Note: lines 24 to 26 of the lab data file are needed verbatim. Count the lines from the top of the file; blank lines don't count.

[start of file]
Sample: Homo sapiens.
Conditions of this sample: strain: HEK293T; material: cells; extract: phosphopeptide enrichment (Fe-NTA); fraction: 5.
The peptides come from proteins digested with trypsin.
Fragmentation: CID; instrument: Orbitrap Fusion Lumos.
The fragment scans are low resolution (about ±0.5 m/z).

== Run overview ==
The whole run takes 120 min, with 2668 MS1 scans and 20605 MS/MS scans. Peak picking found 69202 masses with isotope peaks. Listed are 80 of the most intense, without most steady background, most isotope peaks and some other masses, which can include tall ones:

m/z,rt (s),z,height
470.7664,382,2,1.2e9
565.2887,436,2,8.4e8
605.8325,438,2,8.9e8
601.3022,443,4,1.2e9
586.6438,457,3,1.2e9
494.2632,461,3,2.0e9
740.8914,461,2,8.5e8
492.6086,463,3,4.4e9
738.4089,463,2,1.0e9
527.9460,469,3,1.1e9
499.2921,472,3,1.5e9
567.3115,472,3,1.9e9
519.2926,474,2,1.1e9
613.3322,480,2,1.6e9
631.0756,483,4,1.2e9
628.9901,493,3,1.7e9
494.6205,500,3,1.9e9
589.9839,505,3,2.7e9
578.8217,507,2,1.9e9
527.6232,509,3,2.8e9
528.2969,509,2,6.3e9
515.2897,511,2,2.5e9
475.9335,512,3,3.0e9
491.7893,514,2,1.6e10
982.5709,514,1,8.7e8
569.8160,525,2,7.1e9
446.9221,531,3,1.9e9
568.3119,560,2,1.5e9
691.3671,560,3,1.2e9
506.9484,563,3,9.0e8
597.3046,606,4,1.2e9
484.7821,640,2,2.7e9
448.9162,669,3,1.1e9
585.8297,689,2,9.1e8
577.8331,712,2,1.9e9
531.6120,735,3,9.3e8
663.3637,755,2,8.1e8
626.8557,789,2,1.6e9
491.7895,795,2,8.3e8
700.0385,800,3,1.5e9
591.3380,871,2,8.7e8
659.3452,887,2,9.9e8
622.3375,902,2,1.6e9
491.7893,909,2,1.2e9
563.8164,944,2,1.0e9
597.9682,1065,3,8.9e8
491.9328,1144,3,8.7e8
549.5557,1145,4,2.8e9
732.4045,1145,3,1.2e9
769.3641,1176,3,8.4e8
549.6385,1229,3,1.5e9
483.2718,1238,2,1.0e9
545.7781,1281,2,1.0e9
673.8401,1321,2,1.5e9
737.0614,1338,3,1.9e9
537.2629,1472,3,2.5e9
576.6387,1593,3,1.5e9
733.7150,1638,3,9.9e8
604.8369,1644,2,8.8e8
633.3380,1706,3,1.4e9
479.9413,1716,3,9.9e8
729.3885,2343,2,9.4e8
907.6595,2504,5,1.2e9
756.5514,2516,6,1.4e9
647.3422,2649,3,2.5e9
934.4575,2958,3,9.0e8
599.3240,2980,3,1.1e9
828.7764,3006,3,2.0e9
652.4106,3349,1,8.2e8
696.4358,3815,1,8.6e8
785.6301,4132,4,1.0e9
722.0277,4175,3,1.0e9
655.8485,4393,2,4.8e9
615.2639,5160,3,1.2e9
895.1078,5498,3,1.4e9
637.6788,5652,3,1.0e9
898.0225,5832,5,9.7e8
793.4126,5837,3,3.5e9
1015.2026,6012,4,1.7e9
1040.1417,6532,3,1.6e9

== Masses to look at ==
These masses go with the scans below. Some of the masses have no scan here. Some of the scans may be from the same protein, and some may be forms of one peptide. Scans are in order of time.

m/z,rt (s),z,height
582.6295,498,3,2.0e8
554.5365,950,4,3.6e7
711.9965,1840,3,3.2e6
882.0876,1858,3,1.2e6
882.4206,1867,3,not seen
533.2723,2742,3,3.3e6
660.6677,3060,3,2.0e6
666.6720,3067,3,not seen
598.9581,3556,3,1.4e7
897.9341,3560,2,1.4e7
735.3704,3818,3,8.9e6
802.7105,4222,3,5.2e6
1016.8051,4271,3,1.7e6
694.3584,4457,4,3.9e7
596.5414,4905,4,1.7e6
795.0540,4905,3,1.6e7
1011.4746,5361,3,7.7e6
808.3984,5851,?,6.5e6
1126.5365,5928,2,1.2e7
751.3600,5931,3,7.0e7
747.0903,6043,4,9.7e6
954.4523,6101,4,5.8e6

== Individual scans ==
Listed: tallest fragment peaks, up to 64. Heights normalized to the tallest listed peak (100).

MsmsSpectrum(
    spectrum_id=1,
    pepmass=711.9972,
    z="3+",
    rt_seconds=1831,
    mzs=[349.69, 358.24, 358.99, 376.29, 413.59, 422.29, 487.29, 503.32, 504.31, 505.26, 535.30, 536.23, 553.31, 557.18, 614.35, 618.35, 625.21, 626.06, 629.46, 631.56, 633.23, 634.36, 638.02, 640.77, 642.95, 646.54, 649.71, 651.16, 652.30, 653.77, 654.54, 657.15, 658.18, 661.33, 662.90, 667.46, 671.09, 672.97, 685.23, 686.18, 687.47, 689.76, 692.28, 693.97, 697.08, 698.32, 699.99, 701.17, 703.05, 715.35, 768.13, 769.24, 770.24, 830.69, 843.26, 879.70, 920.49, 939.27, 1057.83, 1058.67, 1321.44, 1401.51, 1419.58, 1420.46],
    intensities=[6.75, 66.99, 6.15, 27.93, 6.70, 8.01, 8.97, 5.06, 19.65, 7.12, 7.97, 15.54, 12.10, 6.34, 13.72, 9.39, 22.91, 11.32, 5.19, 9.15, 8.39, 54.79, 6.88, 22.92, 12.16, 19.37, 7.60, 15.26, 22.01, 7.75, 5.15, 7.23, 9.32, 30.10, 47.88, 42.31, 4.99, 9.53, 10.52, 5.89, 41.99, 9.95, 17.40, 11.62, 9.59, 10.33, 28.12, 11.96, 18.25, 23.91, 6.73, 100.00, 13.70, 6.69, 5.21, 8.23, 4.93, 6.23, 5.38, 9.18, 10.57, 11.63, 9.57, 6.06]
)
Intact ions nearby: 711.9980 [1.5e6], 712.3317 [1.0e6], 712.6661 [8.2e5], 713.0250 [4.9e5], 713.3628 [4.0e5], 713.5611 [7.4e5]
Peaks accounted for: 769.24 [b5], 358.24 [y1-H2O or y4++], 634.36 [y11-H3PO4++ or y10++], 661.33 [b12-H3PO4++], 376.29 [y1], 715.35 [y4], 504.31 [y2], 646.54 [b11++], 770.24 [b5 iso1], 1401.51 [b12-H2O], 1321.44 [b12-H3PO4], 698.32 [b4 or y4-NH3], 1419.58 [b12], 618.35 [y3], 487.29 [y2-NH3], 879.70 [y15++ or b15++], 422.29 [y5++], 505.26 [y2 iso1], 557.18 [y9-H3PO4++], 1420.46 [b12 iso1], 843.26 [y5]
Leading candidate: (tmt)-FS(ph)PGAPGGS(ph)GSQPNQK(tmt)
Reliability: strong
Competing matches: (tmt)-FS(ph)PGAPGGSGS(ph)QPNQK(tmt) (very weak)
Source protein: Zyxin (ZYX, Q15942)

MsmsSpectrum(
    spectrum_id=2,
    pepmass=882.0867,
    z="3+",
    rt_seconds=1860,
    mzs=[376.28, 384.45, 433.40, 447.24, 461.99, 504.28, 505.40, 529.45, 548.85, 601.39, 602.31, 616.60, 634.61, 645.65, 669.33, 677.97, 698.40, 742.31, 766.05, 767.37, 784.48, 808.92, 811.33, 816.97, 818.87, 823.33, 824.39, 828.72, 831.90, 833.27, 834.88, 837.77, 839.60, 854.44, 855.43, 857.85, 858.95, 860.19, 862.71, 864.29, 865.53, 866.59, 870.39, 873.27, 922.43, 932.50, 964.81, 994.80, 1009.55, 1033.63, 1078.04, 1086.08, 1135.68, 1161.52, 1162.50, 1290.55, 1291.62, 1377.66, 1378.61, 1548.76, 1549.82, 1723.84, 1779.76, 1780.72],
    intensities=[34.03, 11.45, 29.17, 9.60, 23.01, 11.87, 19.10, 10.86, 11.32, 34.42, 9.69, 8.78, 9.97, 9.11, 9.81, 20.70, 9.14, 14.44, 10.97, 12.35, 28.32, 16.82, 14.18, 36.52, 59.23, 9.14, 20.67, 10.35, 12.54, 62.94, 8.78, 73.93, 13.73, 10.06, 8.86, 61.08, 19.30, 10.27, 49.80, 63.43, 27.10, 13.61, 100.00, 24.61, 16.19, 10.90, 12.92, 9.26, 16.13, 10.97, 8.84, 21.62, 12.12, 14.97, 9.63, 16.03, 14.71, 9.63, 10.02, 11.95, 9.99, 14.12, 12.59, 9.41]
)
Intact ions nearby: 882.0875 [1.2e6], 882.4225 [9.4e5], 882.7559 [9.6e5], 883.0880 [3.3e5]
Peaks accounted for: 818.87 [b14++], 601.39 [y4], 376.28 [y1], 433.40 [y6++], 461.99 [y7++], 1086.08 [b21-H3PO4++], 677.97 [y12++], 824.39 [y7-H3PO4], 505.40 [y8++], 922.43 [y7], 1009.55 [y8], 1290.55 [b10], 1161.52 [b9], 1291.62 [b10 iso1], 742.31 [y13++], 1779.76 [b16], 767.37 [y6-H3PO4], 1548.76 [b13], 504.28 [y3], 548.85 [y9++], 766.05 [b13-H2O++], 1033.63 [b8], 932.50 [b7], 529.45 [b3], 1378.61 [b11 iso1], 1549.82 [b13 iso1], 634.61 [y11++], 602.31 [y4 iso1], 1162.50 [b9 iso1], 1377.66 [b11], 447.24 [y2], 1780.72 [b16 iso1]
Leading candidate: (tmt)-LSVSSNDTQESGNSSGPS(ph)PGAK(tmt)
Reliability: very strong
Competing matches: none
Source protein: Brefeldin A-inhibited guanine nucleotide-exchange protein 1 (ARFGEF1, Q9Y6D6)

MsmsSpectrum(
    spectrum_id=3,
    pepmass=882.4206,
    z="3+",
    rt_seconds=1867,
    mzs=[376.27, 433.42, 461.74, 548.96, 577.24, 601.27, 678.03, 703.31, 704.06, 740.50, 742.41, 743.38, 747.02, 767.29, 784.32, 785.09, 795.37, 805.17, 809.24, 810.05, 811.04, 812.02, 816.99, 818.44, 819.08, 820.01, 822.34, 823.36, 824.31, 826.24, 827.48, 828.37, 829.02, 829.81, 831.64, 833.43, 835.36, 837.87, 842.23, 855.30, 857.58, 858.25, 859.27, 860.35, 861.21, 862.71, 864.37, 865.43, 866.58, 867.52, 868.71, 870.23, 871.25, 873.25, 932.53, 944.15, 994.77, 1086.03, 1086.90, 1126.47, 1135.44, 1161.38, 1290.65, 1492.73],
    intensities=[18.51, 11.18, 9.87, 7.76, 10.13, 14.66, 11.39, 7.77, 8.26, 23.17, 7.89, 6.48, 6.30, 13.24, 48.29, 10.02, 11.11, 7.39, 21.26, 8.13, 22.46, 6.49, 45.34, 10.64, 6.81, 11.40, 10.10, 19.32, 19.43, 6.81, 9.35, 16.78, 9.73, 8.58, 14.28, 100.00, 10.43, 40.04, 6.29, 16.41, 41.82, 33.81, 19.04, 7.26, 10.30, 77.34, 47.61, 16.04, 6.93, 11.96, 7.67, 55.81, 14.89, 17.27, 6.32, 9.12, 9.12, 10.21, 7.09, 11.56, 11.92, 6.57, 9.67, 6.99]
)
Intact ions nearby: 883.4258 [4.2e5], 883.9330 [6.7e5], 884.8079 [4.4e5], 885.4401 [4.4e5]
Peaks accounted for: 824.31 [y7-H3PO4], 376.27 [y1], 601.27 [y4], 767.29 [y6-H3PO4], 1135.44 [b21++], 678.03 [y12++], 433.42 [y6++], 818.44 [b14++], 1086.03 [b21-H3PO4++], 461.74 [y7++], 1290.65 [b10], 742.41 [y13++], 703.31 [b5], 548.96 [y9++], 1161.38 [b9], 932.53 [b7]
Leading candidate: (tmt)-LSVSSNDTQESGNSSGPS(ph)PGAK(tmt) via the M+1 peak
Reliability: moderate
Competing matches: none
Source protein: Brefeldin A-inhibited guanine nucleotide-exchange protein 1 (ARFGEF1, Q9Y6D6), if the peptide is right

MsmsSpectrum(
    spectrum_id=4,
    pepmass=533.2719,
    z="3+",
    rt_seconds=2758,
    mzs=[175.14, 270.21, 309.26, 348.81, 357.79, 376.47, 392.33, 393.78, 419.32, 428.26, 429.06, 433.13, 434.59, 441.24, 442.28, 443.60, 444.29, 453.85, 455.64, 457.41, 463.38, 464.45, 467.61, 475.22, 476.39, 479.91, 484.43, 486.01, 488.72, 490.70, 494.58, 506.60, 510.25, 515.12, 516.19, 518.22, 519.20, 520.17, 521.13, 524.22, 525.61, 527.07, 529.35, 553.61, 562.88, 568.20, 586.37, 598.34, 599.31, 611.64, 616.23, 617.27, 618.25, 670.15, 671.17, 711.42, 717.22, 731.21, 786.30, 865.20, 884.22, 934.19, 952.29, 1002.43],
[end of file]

628.9901,493,3,1.7e9
494.6205,500,3,1.9e9
589.9839,505,3,2.7e9